Under these patronage systems, an artist’s work was predominantly religious, memorials of events (e.g. military victories) and of people (group, individual and ancestor portraiture). However, the Chinese literati class had a significantly longer history of pure aesthetic appreciation. A similar European appreciation for beauty and landscape (and later, art experimentation) evolved with the industrial revolution in the 19th-century and, in tandem, a diverse free market allowed a more fluid and freer relationship, rather than just tutelage, between artist and art patron.
The beginnings of an art market, as we know it, began around this time: through primary market art galleries and dealers exhibiting and selling the work of living artists alongside auction houses dealing in secondary sales. Art collecting was still seen as a privileged activity – but a capitalist free market allowed variety and different price points for art to be bought by anyone that loved and wished to buy art, rather than just by the aristocracy, royalty and religious orders.
That is generally the situation now. Anyone can be an art collector. But, not everyone is – simply, everyone has their own interests, priorities and choices on how and how not to spend their money.
Buying art is a recreational activity, similar to attending a musical concert, a sporting event or just walking for exercise. The intensity of involvement in art collecting is not determined by wealth, but by interest. It is determined by a commitment to visiting art exhibitions, reading about art, and making an individual and intellectual assessment of what is seen. A collection of art is best built over time (never quickly) and focused in subject, or concentrated on a period of time, an art movement or a particular artist – this approach can lead to an art collection of significance.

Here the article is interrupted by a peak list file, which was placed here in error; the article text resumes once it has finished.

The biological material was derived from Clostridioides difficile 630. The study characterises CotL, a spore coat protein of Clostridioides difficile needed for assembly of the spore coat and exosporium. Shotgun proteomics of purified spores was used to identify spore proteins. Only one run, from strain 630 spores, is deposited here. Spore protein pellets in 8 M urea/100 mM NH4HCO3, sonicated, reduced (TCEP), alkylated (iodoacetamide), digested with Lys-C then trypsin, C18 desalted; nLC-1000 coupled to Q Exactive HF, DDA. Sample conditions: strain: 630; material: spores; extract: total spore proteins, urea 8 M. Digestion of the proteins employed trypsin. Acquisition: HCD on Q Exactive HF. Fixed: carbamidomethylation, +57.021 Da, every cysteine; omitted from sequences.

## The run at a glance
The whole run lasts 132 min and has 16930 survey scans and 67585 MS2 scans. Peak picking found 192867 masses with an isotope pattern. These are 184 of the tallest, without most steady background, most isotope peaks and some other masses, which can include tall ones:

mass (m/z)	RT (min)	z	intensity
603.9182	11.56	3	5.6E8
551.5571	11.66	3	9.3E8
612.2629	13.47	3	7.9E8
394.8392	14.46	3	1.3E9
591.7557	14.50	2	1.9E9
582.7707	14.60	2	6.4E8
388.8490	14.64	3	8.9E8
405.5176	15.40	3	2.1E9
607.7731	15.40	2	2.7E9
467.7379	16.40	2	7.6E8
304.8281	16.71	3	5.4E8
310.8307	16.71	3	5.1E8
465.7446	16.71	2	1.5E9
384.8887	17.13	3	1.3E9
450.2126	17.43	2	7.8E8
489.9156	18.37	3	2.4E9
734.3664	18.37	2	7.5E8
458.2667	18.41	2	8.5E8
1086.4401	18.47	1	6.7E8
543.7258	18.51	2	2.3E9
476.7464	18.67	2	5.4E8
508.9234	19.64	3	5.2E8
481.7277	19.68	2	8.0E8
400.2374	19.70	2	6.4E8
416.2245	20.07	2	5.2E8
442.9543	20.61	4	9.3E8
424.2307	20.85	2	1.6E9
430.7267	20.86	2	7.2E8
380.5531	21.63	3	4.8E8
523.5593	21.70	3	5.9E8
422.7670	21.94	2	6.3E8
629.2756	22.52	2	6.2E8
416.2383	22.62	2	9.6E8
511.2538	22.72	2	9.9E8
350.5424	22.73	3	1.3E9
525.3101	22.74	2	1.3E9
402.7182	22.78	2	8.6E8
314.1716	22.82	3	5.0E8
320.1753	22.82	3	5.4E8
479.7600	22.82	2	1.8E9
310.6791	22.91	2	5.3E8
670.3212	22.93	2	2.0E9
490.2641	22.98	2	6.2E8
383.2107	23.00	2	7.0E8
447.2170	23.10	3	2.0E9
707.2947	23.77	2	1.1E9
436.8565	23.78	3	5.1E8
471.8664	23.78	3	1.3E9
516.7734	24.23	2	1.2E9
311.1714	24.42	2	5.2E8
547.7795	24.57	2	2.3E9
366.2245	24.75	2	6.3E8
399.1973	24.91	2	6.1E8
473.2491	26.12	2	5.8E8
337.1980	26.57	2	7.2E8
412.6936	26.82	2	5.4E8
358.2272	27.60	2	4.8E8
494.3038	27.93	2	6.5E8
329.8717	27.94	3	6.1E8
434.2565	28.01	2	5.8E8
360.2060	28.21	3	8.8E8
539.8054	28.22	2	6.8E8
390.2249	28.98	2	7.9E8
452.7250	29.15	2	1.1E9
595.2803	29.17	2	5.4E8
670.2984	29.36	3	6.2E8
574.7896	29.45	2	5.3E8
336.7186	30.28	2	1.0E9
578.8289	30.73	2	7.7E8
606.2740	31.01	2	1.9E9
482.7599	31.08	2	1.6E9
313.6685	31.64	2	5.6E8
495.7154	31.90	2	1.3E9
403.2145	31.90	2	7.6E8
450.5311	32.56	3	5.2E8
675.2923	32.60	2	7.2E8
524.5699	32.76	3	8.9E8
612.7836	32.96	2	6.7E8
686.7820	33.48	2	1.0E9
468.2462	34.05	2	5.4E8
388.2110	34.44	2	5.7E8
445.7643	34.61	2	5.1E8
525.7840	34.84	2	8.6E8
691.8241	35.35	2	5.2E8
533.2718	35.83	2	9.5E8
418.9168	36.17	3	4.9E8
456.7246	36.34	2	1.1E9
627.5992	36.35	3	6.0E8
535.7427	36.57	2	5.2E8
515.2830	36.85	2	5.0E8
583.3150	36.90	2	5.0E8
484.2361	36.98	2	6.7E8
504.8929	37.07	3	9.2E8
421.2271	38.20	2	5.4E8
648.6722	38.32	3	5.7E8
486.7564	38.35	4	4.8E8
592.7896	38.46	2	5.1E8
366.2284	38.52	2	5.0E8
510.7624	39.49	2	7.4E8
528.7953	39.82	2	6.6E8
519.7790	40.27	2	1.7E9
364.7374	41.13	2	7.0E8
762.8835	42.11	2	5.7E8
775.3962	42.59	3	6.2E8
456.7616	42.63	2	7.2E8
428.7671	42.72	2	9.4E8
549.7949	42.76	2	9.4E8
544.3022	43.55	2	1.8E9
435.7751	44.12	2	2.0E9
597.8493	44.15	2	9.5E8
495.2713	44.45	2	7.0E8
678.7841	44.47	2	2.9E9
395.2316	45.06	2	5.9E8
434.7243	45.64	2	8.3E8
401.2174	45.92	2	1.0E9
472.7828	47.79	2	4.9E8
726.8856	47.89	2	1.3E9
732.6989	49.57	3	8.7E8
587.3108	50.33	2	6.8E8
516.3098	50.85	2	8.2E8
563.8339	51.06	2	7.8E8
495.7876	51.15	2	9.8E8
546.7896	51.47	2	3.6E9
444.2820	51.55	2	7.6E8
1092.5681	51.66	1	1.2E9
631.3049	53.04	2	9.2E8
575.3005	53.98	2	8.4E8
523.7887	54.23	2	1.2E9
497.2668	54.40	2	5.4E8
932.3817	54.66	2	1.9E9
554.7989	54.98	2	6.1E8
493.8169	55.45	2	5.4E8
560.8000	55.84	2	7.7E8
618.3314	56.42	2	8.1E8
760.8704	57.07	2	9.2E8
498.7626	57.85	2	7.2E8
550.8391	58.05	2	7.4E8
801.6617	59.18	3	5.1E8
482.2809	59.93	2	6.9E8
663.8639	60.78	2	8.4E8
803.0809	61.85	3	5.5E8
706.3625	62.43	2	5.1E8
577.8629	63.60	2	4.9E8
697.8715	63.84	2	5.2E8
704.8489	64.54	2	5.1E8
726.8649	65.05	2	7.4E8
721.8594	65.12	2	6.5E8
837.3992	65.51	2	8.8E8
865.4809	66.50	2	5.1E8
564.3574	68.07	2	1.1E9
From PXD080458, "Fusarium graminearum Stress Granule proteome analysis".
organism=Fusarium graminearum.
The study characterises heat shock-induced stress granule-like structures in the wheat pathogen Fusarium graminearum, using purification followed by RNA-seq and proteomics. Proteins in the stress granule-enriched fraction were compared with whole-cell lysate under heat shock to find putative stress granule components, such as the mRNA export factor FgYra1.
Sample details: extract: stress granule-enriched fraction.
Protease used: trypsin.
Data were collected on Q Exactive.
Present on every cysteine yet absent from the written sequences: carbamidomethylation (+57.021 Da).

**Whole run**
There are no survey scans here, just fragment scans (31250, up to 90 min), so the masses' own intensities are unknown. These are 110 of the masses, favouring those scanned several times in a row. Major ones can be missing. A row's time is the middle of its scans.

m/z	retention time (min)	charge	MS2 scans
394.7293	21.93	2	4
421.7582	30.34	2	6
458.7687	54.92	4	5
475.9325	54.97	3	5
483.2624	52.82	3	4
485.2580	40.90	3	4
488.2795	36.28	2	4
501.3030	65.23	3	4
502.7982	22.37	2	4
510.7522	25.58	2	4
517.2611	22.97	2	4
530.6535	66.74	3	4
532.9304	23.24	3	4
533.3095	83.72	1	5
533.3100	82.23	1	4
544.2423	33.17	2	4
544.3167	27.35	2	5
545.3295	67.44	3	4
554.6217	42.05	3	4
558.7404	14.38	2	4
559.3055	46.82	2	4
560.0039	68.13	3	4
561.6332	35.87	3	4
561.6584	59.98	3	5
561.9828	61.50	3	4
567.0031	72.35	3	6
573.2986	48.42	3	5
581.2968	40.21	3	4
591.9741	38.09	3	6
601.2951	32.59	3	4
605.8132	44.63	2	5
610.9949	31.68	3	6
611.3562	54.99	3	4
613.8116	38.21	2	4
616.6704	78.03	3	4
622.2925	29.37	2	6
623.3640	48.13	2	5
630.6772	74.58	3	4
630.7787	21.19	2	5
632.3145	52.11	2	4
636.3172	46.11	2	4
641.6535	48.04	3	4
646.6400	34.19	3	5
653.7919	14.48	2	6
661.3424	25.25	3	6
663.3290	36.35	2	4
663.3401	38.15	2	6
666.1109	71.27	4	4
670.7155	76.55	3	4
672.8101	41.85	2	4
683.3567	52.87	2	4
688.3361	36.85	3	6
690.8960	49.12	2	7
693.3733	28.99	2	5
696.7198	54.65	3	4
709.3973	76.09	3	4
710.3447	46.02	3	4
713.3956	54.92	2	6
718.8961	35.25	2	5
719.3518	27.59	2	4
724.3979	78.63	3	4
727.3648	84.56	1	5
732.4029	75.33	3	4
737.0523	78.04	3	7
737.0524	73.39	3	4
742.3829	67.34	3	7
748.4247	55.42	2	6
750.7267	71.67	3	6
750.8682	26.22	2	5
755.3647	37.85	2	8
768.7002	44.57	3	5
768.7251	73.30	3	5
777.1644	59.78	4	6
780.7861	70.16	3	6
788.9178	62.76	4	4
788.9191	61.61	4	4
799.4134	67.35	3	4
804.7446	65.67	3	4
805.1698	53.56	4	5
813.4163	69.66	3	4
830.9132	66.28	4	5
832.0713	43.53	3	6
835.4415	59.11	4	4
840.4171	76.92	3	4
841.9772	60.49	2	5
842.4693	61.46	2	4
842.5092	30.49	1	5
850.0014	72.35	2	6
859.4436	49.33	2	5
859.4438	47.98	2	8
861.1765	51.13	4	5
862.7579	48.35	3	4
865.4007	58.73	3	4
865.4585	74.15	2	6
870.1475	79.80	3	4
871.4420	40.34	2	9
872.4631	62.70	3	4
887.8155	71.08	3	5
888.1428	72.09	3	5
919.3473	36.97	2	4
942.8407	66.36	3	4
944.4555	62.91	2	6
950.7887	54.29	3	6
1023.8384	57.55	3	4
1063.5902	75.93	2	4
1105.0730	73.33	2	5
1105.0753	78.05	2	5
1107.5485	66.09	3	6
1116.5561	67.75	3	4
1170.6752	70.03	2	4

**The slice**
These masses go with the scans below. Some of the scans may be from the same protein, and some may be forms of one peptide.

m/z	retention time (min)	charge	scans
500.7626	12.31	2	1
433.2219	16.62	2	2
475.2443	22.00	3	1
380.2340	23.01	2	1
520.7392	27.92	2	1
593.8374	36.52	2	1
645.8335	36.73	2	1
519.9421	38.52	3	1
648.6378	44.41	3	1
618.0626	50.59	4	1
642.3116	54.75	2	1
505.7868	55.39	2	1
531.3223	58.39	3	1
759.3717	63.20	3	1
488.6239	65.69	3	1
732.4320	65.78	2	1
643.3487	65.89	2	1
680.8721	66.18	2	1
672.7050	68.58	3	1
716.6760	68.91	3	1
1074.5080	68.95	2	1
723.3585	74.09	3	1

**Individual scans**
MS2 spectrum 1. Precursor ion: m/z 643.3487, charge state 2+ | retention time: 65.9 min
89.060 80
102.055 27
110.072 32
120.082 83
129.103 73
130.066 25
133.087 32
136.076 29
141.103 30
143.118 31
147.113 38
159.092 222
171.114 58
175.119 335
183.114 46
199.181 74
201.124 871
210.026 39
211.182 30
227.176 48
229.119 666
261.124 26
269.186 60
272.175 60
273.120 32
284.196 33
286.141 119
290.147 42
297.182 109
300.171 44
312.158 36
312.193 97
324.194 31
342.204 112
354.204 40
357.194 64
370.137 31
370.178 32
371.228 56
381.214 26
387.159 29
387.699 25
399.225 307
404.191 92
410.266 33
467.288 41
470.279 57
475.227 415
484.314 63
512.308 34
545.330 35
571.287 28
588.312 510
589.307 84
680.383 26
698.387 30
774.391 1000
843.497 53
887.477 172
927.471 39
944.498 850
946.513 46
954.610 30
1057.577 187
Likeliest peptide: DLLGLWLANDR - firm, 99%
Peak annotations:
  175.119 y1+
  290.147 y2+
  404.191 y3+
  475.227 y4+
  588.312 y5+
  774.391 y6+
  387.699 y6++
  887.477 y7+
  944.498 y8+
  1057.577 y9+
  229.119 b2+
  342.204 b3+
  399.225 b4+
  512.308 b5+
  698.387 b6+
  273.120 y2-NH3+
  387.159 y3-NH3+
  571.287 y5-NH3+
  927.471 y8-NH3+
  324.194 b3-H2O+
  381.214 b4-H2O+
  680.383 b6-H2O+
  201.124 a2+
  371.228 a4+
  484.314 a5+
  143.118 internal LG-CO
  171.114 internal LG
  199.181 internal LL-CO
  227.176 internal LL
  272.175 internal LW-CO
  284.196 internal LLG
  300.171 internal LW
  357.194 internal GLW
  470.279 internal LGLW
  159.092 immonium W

A factor that muddies much debate about art and art collecting is ‘investment’. Despite the persistent efforts of telephone cold-calling art investment consultants (who should be firmly told not to ring back), art is not an investment. Art is a fickle, illiquid asset with no intrinsic value.
Art - its beauty, anger, and expression of a moment in time or of universal emotions and of ideas that it expresses - should be the motivation for collecting art. An art collector should be immune to fashion and ignore an art market’s noise about ‘hot’ or ‘name’ artists. A collection of name artists suggests a lazy approach to art collecting. It is merely trophy hunting for a trophy art collection.
Much more admirable and challenging is to build a considered art collection by judging artists on their ability and sense of originality. This is a challenge (in an age when almost everything is derivative of an earlier art idea), but not so difficult when a collector has an open mind, and builds their knowledge through an astute sense of art history. Through this process, art collectors are a layer of the art world (alongside artists’ friends, and museums and other institutional support) that also contribute monetary backing for artists to achieve their continuing creativity.
This article was originally published in Ming Pao Weekly on 31 March 2018.